Nav: Home

RTS,S vaccine could favor the acquisition of natural immunity against malaria

August 13, 2019

The RTS,S malaria vaccine could enhance the production of protective antibodies upon subsequent parasite infection, according to a study led by the Barcelona Institute for Global Health (ISGlobal), an institution supported by "la Caixa". The results, published in BMC Medicine, identify the antigens (or protein fragments) that could be included in future, more effective multivalent vaccines.

Immunity to a pathogen can be acquired by natural exposure to the microorganism or through vaccination. The mechanisms underlying both types of immunity are not always the same, particularly in the case of parasites with complex life cycles, such as Plasmodium falciparum, that causes malaria. Over the last few years, ISGlobal researcher Carlota Dobaño and her team have been investigating the immune response induced by the RTS,S, the most advanced malaria vaccine that will be tested at large scale in sub-Saharan Africa this year.

In this study, the authors investigated how vaccination affects natural immunity to the parasite upon subsequent exposure. "To date, most studies had focused on evaluating vaccine-specific responses but not responses towards other parasite antigens," explains Gemma Moncunill, last author of the study. The RTS,S vaccine contains one single parasitic antigen: a fragment of the CSP protein.

The research team analysed serum samples obtained from 195 children, vaccinated or not, who made part of the phase III RTS,S clinical trial and were followed up during 12 months. 78 were from Kintampo, Ghana, a region with high malaria transmission, and 115 were from Manhiça, Mozambique, where transmission is low to moderate. They studied the levels and type of antibodies recognising a total of 38 P. falciparum antigens, including the CSP protein, before and after vaccination.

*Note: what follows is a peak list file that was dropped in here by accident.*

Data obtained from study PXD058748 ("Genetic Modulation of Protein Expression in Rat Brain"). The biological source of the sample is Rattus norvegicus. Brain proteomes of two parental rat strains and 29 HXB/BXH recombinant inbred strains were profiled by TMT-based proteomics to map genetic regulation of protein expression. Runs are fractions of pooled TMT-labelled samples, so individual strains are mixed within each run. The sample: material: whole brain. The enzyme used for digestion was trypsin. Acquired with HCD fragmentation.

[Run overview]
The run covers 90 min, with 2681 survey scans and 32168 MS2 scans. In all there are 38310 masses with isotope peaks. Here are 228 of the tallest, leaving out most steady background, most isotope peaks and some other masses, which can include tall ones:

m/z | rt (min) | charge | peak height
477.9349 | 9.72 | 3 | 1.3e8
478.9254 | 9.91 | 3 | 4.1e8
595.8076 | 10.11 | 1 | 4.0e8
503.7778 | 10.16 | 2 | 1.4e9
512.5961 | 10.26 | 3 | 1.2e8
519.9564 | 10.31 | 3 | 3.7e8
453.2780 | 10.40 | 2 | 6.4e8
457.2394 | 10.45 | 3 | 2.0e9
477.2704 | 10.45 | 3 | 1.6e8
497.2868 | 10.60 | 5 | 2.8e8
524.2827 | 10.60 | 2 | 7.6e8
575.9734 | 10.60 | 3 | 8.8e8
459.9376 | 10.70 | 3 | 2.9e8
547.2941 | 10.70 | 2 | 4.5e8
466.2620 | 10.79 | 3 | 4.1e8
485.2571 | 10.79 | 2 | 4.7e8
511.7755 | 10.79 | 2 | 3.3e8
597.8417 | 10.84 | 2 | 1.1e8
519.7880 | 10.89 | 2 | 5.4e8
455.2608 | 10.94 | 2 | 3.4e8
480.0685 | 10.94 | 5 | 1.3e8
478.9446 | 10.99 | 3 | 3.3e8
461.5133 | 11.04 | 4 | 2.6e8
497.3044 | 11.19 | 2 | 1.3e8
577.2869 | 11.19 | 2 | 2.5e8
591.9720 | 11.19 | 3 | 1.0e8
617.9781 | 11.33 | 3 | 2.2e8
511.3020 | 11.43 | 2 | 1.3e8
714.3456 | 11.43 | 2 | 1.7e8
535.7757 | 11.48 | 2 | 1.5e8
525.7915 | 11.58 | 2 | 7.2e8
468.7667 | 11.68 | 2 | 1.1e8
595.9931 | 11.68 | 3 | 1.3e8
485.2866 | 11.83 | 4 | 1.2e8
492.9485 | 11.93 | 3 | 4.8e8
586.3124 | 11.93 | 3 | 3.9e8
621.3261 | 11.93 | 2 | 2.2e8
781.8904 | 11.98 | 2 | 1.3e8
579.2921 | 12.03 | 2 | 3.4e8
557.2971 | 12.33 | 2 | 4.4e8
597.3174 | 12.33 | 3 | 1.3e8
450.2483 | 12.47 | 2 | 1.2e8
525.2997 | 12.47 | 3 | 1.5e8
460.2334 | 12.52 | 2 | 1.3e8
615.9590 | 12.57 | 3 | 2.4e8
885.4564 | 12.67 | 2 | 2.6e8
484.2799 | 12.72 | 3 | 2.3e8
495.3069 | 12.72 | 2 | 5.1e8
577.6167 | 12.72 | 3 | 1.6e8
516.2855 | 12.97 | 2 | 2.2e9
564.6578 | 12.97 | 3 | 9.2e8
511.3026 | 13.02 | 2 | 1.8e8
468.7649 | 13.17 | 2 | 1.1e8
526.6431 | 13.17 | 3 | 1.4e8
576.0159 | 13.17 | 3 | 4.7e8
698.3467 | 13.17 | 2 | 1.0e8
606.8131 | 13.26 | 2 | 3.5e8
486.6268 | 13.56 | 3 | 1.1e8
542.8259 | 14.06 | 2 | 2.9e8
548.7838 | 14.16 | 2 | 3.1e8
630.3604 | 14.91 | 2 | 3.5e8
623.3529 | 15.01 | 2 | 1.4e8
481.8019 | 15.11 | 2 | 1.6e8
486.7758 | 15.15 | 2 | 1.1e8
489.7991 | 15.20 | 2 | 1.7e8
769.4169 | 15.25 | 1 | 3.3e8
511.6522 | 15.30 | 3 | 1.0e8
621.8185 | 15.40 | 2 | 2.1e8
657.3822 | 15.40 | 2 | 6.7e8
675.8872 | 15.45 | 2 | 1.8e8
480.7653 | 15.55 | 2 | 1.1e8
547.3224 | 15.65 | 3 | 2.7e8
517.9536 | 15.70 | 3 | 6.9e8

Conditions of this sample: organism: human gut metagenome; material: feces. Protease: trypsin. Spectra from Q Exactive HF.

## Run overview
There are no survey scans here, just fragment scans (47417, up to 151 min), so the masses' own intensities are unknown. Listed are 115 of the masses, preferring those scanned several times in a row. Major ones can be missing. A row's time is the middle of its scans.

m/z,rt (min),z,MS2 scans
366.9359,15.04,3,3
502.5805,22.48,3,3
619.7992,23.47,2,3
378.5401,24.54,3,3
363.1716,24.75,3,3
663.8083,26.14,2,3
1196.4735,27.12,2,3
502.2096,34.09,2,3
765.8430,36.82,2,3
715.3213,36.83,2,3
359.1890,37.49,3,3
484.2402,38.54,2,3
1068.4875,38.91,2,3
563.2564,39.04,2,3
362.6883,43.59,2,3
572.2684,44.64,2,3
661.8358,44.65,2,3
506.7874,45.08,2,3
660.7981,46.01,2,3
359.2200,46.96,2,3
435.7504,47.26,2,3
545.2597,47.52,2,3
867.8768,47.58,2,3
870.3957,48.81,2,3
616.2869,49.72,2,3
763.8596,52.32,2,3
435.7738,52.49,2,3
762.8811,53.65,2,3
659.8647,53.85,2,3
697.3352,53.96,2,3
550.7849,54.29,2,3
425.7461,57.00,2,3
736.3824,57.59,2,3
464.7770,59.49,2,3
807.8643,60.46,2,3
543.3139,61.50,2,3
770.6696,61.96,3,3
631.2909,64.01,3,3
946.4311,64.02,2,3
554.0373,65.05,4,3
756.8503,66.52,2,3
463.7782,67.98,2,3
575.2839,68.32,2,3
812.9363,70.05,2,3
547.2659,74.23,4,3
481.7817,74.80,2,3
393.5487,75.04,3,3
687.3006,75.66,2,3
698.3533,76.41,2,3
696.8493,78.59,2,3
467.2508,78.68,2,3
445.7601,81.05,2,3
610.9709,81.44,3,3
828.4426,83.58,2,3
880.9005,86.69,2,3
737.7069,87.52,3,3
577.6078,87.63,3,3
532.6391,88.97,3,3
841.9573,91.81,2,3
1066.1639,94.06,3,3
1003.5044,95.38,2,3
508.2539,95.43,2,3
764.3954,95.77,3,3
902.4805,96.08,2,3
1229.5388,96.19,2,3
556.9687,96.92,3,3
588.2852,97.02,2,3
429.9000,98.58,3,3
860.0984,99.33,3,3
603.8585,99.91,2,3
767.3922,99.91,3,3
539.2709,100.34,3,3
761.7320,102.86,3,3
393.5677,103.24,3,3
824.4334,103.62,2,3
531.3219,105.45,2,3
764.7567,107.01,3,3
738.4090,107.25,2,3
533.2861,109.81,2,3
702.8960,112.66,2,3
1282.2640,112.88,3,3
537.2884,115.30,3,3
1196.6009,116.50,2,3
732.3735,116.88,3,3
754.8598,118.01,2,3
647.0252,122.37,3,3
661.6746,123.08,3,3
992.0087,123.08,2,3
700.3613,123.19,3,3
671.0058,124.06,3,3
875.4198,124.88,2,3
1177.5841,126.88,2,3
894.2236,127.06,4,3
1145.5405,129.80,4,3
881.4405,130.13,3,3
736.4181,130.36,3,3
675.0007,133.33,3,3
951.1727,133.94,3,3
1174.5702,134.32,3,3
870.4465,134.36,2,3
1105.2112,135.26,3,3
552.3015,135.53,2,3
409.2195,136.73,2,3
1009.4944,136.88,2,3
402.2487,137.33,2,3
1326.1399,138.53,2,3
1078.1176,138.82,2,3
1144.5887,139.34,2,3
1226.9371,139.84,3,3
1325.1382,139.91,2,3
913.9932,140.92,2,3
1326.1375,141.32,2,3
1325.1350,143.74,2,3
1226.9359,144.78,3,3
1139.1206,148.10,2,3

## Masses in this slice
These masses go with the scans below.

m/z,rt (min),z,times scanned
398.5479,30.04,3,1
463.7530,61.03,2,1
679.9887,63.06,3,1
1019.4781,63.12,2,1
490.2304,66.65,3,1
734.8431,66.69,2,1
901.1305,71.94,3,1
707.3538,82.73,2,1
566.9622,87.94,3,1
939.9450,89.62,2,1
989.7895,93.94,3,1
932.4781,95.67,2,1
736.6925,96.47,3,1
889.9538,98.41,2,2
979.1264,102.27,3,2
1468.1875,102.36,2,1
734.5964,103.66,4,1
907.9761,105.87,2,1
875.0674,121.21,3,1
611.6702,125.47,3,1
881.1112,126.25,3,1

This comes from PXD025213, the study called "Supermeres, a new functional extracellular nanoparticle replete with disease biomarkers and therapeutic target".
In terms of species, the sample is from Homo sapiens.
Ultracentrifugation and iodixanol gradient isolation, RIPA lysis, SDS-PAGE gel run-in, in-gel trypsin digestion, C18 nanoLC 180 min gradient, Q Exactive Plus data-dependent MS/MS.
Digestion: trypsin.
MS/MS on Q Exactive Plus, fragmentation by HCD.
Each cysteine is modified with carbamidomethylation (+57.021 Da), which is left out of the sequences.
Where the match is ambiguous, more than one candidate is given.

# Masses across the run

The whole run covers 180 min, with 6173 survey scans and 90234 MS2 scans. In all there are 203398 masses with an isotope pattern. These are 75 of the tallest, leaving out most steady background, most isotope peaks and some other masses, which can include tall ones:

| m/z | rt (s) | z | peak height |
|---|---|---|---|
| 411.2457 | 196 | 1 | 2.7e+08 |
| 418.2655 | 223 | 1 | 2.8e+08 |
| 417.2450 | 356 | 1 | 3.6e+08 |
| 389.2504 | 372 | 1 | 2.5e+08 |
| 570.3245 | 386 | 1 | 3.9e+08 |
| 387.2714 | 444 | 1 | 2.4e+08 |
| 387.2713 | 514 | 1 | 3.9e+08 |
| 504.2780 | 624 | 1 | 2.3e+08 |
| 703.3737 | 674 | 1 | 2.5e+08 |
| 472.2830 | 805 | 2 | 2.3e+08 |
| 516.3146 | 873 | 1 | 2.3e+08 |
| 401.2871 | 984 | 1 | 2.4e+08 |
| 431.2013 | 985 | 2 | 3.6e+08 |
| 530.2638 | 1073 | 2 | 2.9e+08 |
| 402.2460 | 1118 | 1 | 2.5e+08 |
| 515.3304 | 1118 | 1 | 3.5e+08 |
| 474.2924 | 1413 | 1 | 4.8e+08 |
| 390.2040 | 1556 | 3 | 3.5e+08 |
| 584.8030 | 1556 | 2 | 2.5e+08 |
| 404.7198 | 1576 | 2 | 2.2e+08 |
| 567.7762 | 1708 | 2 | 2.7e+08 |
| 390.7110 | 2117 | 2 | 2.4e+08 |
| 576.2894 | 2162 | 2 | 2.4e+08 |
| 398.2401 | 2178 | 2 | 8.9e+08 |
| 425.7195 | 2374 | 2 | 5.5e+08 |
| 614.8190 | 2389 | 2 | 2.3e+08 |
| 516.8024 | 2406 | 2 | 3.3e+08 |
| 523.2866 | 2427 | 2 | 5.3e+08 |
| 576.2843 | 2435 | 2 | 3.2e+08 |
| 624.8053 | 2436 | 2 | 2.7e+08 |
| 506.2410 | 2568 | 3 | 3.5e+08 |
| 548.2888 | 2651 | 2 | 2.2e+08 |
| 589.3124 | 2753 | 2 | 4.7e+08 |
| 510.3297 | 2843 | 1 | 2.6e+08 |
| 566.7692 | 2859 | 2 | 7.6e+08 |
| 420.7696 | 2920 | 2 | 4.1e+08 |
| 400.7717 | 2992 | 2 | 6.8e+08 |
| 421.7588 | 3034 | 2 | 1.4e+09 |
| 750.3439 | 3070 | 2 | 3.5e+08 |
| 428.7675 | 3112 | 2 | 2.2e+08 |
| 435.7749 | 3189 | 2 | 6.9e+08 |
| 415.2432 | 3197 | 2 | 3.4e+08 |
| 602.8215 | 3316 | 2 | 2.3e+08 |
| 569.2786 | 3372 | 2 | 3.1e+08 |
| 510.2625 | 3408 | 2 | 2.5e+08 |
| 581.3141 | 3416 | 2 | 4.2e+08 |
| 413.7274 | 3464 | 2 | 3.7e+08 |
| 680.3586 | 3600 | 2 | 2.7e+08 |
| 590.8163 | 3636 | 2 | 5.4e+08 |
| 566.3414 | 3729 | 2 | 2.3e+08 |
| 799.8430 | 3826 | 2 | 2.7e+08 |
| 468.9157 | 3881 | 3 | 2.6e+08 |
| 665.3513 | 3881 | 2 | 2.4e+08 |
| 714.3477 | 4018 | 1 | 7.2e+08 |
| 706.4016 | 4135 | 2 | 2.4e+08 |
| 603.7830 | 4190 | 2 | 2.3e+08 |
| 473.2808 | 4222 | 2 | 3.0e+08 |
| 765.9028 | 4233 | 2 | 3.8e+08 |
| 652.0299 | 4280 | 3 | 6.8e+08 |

They found three patterns of antibody responses to these antigens: those that decrease after vaccination, those that are unchanged, and those that increase. Many antibodies in the first group are considered markers of parasite exposure and were associated with a higher malaria risk. Those in the third group were associated with protection - they reduced by half the risk of developing the disease. These protective antibodies mostly recognised antigens expressed by parasite stages that circulate in the blood ant that infect red blood cells.

"We think that the partial efficacy of the vaccine allows low infection levels upon subsequent parasite exposure which in turn leads to the production of protective antibodies," explains Carlota Dobaño. "This effect would be observed especially in regions with low to moderate transmission levels," she adds. Importantly, these results identify antigens that could be included in future and more effective multivalent vaccines.